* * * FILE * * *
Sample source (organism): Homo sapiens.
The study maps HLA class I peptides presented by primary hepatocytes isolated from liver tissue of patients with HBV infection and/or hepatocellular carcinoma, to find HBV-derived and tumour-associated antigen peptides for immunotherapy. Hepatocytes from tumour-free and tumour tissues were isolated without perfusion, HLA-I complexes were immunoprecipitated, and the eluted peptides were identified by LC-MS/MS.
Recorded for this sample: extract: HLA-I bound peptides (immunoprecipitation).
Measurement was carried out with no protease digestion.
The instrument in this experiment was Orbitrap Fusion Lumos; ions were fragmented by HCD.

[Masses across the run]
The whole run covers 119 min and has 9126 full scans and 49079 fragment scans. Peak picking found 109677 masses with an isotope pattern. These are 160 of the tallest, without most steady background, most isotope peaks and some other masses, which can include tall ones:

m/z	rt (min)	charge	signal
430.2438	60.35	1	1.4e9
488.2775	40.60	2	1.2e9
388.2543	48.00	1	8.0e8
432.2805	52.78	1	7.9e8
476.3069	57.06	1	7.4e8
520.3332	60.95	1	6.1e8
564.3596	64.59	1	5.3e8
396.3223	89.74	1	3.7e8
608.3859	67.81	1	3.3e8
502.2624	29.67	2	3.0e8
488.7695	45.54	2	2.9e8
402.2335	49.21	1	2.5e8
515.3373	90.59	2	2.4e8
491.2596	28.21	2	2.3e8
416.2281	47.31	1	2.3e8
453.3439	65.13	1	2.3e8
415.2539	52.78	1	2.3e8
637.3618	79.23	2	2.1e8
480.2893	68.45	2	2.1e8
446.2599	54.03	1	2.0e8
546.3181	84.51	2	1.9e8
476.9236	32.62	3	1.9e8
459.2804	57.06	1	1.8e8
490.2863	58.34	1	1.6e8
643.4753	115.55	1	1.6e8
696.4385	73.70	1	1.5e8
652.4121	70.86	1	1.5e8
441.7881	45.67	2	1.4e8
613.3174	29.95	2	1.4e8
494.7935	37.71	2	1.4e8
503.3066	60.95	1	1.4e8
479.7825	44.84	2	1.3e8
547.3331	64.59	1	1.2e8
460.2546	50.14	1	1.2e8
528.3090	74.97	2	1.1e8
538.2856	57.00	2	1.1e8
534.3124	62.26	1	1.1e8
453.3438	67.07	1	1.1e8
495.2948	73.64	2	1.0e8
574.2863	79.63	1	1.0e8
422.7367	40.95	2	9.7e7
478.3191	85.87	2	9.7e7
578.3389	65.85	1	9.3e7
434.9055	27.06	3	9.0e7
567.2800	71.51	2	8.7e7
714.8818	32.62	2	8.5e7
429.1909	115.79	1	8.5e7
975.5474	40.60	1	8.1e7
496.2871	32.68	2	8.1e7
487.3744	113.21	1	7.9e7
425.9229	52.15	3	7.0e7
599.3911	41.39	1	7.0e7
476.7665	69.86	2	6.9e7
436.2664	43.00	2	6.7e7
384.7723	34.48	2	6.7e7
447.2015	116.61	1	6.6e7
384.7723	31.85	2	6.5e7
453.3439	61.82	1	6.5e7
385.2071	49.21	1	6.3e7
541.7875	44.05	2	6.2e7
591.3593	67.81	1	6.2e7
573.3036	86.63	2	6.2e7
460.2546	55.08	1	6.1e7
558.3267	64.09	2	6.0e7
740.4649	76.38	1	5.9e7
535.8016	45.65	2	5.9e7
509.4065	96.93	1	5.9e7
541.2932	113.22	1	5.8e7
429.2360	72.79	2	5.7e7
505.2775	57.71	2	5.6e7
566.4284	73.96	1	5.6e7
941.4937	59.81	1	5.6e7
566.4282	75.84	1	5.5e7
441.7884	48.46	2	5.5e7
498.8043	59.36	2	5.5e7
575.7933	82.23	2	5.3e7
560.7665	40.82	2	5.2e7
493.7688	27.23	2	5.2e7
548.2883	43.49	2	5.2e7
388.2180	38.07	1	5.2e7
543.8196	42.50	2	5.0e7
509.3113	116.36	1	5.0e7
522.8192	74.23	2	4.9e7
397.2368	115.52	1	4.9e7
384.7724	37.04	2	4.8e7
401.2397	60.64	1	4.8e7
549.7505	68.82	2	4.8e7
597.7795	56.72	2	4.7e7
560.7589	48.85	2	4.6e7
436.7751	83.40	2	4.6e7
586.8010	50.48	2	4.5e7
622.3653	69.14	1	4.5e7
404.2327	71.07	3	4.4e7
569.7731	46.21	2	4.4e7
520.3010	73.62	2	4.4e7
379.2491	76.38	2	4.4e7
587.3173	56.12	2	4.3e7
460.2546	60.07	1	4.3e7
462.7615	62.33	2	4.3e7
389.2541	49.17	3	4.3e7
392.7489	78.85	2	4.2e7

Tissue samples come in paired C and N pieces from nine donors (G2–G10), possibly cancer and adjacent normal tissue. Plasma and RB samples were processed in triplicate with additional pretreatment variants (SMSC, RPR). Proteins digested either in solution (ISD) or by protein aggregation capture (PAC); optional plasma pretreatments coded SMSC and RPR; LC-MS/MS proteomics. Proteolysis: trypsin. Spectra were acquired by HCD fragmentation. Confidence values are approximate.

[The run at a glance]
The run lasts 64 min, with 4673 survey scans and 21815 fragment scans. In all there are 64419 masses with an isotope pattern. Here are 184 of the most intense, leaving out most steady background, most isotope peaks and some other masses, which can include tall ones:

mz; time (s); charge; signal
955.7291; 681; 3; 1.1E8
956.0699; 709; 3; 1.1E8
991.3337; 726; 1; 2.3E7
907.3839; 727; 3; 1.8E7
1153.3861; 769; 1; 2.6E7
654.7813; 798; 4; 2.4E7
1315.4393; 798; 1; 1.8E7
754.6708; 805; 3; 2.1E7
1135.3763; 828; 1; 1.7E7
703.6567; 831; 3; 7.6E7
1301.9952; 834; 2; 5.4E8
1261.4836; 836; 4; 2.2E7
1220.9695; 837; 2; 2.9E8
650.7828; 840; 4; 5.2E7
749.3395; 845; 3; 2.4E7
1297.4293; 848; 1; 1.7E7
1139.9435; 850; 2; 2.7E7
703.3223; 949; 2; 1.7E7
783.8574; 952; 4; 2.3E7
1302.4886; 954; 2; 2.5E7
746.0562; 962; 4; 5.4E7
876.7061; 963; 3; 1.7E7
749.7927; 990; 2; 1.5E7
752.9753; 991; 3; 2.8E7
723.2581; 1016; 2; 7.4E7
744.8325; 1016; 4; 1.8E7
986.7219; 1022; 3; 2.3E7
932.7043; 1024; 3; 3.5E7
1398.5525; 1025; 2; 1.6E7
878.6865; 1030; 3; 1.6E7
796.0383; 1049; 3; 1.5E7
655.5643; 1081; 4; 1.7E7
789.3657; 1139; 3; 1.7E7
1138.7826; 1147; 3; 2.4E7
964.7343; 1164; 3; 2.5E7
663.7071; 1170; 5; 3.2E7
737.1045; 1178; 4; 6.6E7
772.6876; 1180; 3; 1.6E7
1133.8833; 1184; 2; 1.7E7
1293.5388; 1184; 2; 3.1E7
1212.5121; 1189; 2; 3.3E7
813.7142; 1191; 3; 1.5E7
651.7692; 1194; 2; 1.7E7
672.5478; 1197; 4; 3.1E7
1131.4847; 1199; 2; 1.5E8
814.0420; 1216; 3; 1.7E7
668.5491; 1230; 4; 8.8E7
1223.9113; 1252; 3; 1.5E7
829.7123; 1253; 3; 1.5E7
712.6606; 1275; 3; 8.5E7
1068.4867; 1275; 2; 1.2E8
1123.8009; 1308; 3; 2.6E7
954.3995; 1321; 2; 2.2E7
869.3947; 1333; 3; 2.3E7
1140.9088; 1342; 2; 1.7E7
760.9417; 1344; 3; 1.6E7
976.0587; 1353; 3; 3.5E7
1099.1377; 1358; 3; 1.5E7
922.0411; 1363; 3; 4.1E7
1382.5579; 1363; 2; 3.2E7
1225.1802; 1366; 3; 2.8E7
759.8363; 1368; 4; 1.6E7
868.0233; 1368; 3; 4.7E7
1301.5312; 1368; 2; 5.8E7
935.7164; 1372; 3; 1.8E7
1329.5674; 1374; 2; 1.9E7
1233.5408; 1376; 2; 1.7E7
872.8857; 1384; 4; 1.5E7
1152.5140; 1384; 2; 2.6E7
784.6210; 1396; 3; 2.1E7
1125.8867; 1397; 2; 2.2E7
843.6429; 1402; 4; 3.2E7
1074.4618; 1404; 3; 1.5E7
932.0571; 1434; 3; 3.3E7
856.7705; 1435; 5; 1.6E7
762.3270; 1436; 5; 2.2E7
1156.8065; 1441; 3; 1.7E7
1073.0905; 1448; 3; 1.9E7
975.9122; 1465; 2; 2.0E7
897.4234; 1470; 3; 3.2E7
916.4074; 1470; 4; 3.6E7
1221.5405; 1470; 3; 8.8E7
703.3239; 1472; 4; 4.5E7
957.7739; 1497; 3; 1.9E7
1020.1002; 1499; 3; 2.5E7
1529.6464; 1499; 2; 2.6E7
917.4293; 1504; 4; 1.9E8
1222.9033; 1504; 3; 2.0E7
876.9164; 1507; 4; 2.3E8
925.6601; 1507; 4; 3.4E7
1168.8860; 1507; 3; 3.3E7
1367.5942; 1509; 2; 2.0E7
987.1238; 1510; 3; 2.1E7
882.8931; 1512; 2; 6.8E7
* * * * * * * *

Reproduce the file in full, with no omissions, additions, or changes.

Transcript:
Sample source (organism): Homo sapiens.
The study maps HLA class I peptides presented by primary hepatocytes isolated from liver tissue of patients with HBV infection and/or hepatocellular carcinoma, to find HBV-derived and tumour-associated antigen peptides for immunotherapy. Hepatocytes from tumour-free and tumour tissues were isolated without perfusion, HLA-I complexes were immunoprecipitated, and the eluted peptides were identified by LC-MS/MS.
Recorded for this sample: extract: HLA-I bound peptides (immunoprecipitation).
Measurement was carried out with no protease digestion.
The instrument in this experiment was Orbitrap Fusion Lumos; ions were fragmented by HCD.

[Masses across the run]
The whole run covers 119 min and has 9126 full scans and 49079 fragment scans. Peak picking found 109677 masses with an isotope pattern. These are 160 of the tallest, without most steady background, most isotope peaks and some other masses, which can include tall ones:

m/z	rt (min)	charge	signal
430.2438	60.35	1	1.4e9
488.2775	40.60	2	1.2e9
388.2543	48.00	1	8.0e8
432.2805	52.78	1	7.9e8
476.3069	57.06	1	7.4e8
520.3332	60.95	1	6.1e8
564.3596	64.59	1	5.3e8
396.3223	89.74	1	3.7e8
608.3859	67.81	1	3.3e8
502.2624	29.67	2	3.0e8
488.7695	45.54	2	2.9e8
402.2335	49.21	1	2.5e8
515.3373	90.59	2	2.4e8
491.2596	28.21	2	2.3e8
416.2281	47.31	1	2.3e8
453.3439	65.13	1	2.3e8
415.2539	52.78	1	2.3e8
637.3618	79.23	2	2.1e8
480.2893	68.45	2	2.1e8
446.2599	54.03	1	2.0e8
546.3181	84.51	2	1.9e8
476.9236	32.62	3	1.9e8
459.2804	57.06	1	1.8e8
490.2863	58.34	1	1.6e8
643.4753	115.55	1	1.6e8
696.4385	73.70	1	1.5e8
652.4121	70.86	1	1.5e8
441.7881	45.67	2	1.4e8
613.3174	29.95	2	1.4e8
494.7935	37.71	2	1.4e8
503.3066	60.95	1	1.4e8
479.7825	44.84	2	1.3e8
547.3331	64.59	1	1.2e8
460.2546	50.14	1	1.2e8
528.3090	74.97	2	1.1e8
538.2856	57.00	2	1.1e8
534.3124	62.26	1	1.1e8
453.3438	67.07	1	1.1e8
495.2948	73.64	2	1.0e8
574.2863	79.63	1	1.0e8
422.7367	40.95	2	9.7e7
478.3191	85.87	2	9.7e7
578.3389	65.85	1	9.3e7
434.9055	27.06	3	9.0e7
567.2800	71.51	2	8.7e7
714.8818	32.62	2	8.5e7
429.1909	115.79	1	8.5e7
975.5474	40.60	1	8.1e7
496.2871	32.68	2	8.1e7
487.3744	113.21	1	7.9e7
425.9229	52.15	3	7.0e7
599.3911	41.39	1	7.0e7
476.7665	69.86	2	6.9e7
436.2664	43.00	2	6.7e7
384.7723	34.48	2	6.7e7
447.2015	116.61	1	6.6e7
384.7723	31.85	2	6.5e7
453.3439	61.82	1	6.5e7
385.2071	49.21	1	6.3e7
541.7875	44.05	2	6.2e7
591.3593	67.81	1	6.2e7
573.3036	86.63	2	6.2e7
460.2546	55.08	1	6.1e7
558.3267	64.09	2	6.0e7
740.4649	76.38	1	5.9e7
535.8016	45.65	2	5.9e7
509.4065	96.93	1	5.9e7
541.2932	113.22	1	5.8e7
429.2360	72.79	2	5.7e7
505.2775	57.71	2	5.6e7
566.4284	73.96	1	5.6e7
941.4937	59.81	1	5.6e7
566.4282	75.84	1	5.5e7
441.7884	48.46	2	5.5e7
498.8043	59.36	2	5.5e7
575.7933	82.23	2	5.3e7
560.7665	40.82	2	5.2e7
493.7688	27.23	2	5.2e7
548.2883	43.49	2	5.2e7
388.2180	38.07	1	5.2e7
543.8196	42.50	2	5.0e7
509.3113	116.36	1	5.0e7
522.8192	74.23	2	4.9e7
397.2368	115.52	1	4.9e7
384.7724	37.04	2	4.8e7
401.2397	60.64	1	4.8e7
549.7505	68.82	2	4.8e7
597.7795	56.72	2	4.7e7
560.7589	48.85	2	4.6e7
436.7751	83.40	2	4.6e7
586.8010	50.48	2	4.5e7
622.3653	69.14	1	4.5e7
404.2327	71.07	3	4.4e7
569.7731	46.21	2	4.4e7
520.3010	73.62	2	4.4e7
379.2491	76.38	2	4.4e7
587.3173	56.12	2	4.3e7
460.2546	60.07	1	4.3e7
462.7615	62.33	2	4.3e7
389.2541	49.17	3	4.3e7
392.7489	78.85	2	4.2e7

Tissue samples come in paired C and N pieces from nine donors (G2–G10), possibly cancer and adjacent normal tissue. Plasma and RB samples were processed in triplicate with additional pretreatment variants (SMSC, RPR). Proteins digested either in solution (ISD) or by protein aggregation capture (PAC); optional plasma pretreatments coded SMSC and RPR; LC-MS/MS proteomics. Proteolysis: trypsin. Spectra were acquired by HCD fragmentation. Confidence values are approximate.

[The run at a glance]
The run lasts 64 min, with 4673 survey scans and 21815 fragment scans. In all there are 64419 masses with an isotope pattern. Here are 184 of the most intense, leaving out most steady background, most isotope peaks and some other masses, which can include tall ones:

mz; time (s); charge; signal
955.7291; 681; 3; 1.1E8
956.0699; 709; 3; 1.1E8
991.3337; 726; 1; 2.3E7
907.3839; 727; 3; 1.8E7
1153.3861; 769; 1; 2.6E7
654.7813; 798; 4; 2.4E7
1315.4393; 798; 1; 1.8E7
754.6708; 805; 3; 2.1E7
1135.3763; 828; 1; 1.7E7
703.6567; 831; 3; 7.6E7
1301.9952; 834; 2; 5.4E8
1261.4836; 836; 4; 2.2E7
1220.9695; 837; 2; 2.9E8
650.7828; 840; 4; 5.2E7
749.3395; 845; 3; 2.4E7
1297.4293; 848; 1; 1.7E7
1139.9435; 850; 2; 2.7E7
703.3223; 949; 2; 1.7E7
783.8574; 952; 4; 2.3E7
1302.4886; 954; 2; 2.5E7
746.0562; 962; 4; 5.4E7
876.7061; 963; 3; 1.7E7
749.7927; 990; 2; 1.5E7
752.9753; 991; 3; 2.8E7
723.2581; 1016; 2; 7.4E7
744.8325; 1016; 4; 1.8E7
986.7219; 1022; 3; 2.3E7
932.7043; 1024; 3; 3.5E7
1398.5525; 1025; 2; 1.6E7
878.6865; 1030; 3; 1.6E7
796.0383; 1049; 3; 1.5E7
655.5643; 1081; 4; 1.7E7
789.3657; 1139; 3; 1.7E7
1138.7826; 1147; 3; 2.4E7
964.7343; 1164; 3; 2.5E7
663.7071; 1170; 5; 3.2E7
737.1045; 1178; 4; 6.6E7
772.6876; 1180; 3; 1.6E7
1133.8833; 1184; 2; 1.7E7
1293.5388; 1184; 2; 3.1E7
1212.5121; 1189; 2; 3.3E7
813.7142; 1191; 3; 1.5E7
651.7692; 1194; 2; 1.7E7
672.5478; 1197; 4; 3.1E7
1131.4847; 1199; 2; 1.5E8
814.0420; 1216; 3; 1.7E7
668.5491; 1230; 4; 8.8E7
1223.9113; 1252; 3; 1.5E7
829.7123; 1253; 3; 1.5E7
712.6606; 1275; 3; 8.5E7
1068.4867; 1275; 2; 1.2E8
1123.8009; 1308; 3; 2.6E7
954.3995; 1321; 2; 2.2E7
869.3947; 1333; 3; 2.3E7
1140.9088; 1342; 2; 1.7E7
760.9417; 1344; 3; 1.6E7
976.0587; 1353; 3; 3.5E7
1099.1377; 1358; 3; 1.5E7
922.0411; 1363; 3; 4.1E7
1382.5579; 1363; 2; 3.2E7
1225.1802; 1366; 3; 2.8E7
759.8363; 1368; 4; 1.6E7
868.0233; 1368; 3; 4.7E7
1301.5312; 1368; 2; 5.8E7
935.7164; 1372; 3; 1.8E7
1329.5674; 1374; 2; 1.9E7
1233.5408; 1376; 2; 1.7E7
872.8857; 1384; 4; 1.5E7
1152.5140; 1384; 2; 2.6E7
784.6210; 1396; 3; 2.1E7
1125.8867; 1397; 2; 2.2E7
843.6429; 1402; 4; 3.2E7
1074.4618; 1404; 3; 1.5E7
932.0571; 1434; 3; 3.3E7
856.7705; 1435; 5; 1.6E7
762.3270; 1436; 5; 2.2E7
1156.8065; 1441; 3; 1.7E7
1073.0905; 1448; 3; 1.9E7
975.9122; 1465; 2; 2.0E7
897.4234; 1470; 3; 3.2E7
916.4074; 1470; 4; 3.6E7
1221.5405; 1470; 3; 8.8E7
703.3239; 1472; 4; 4.5E7
957.7739; 1497; 3; 1.9E7
1020.1002; 1499; 3; 2.5E7
1529.6464; 1499; 2; 2.6E7
917.4293; 1504; 4; 1.9E8
1222.9033; 1504; 3; 2.0E7
876.9164; 1507; 4; 2.3E8
925.6601; 1507; 4; 3.4E7
1168.8860; 1507; 3; 3.3E7
1367.5942; 1509; 2; 2.0E7
987.1238; 1510; 3; 2.1E7
882.8931; 1512; 2; 6.8E7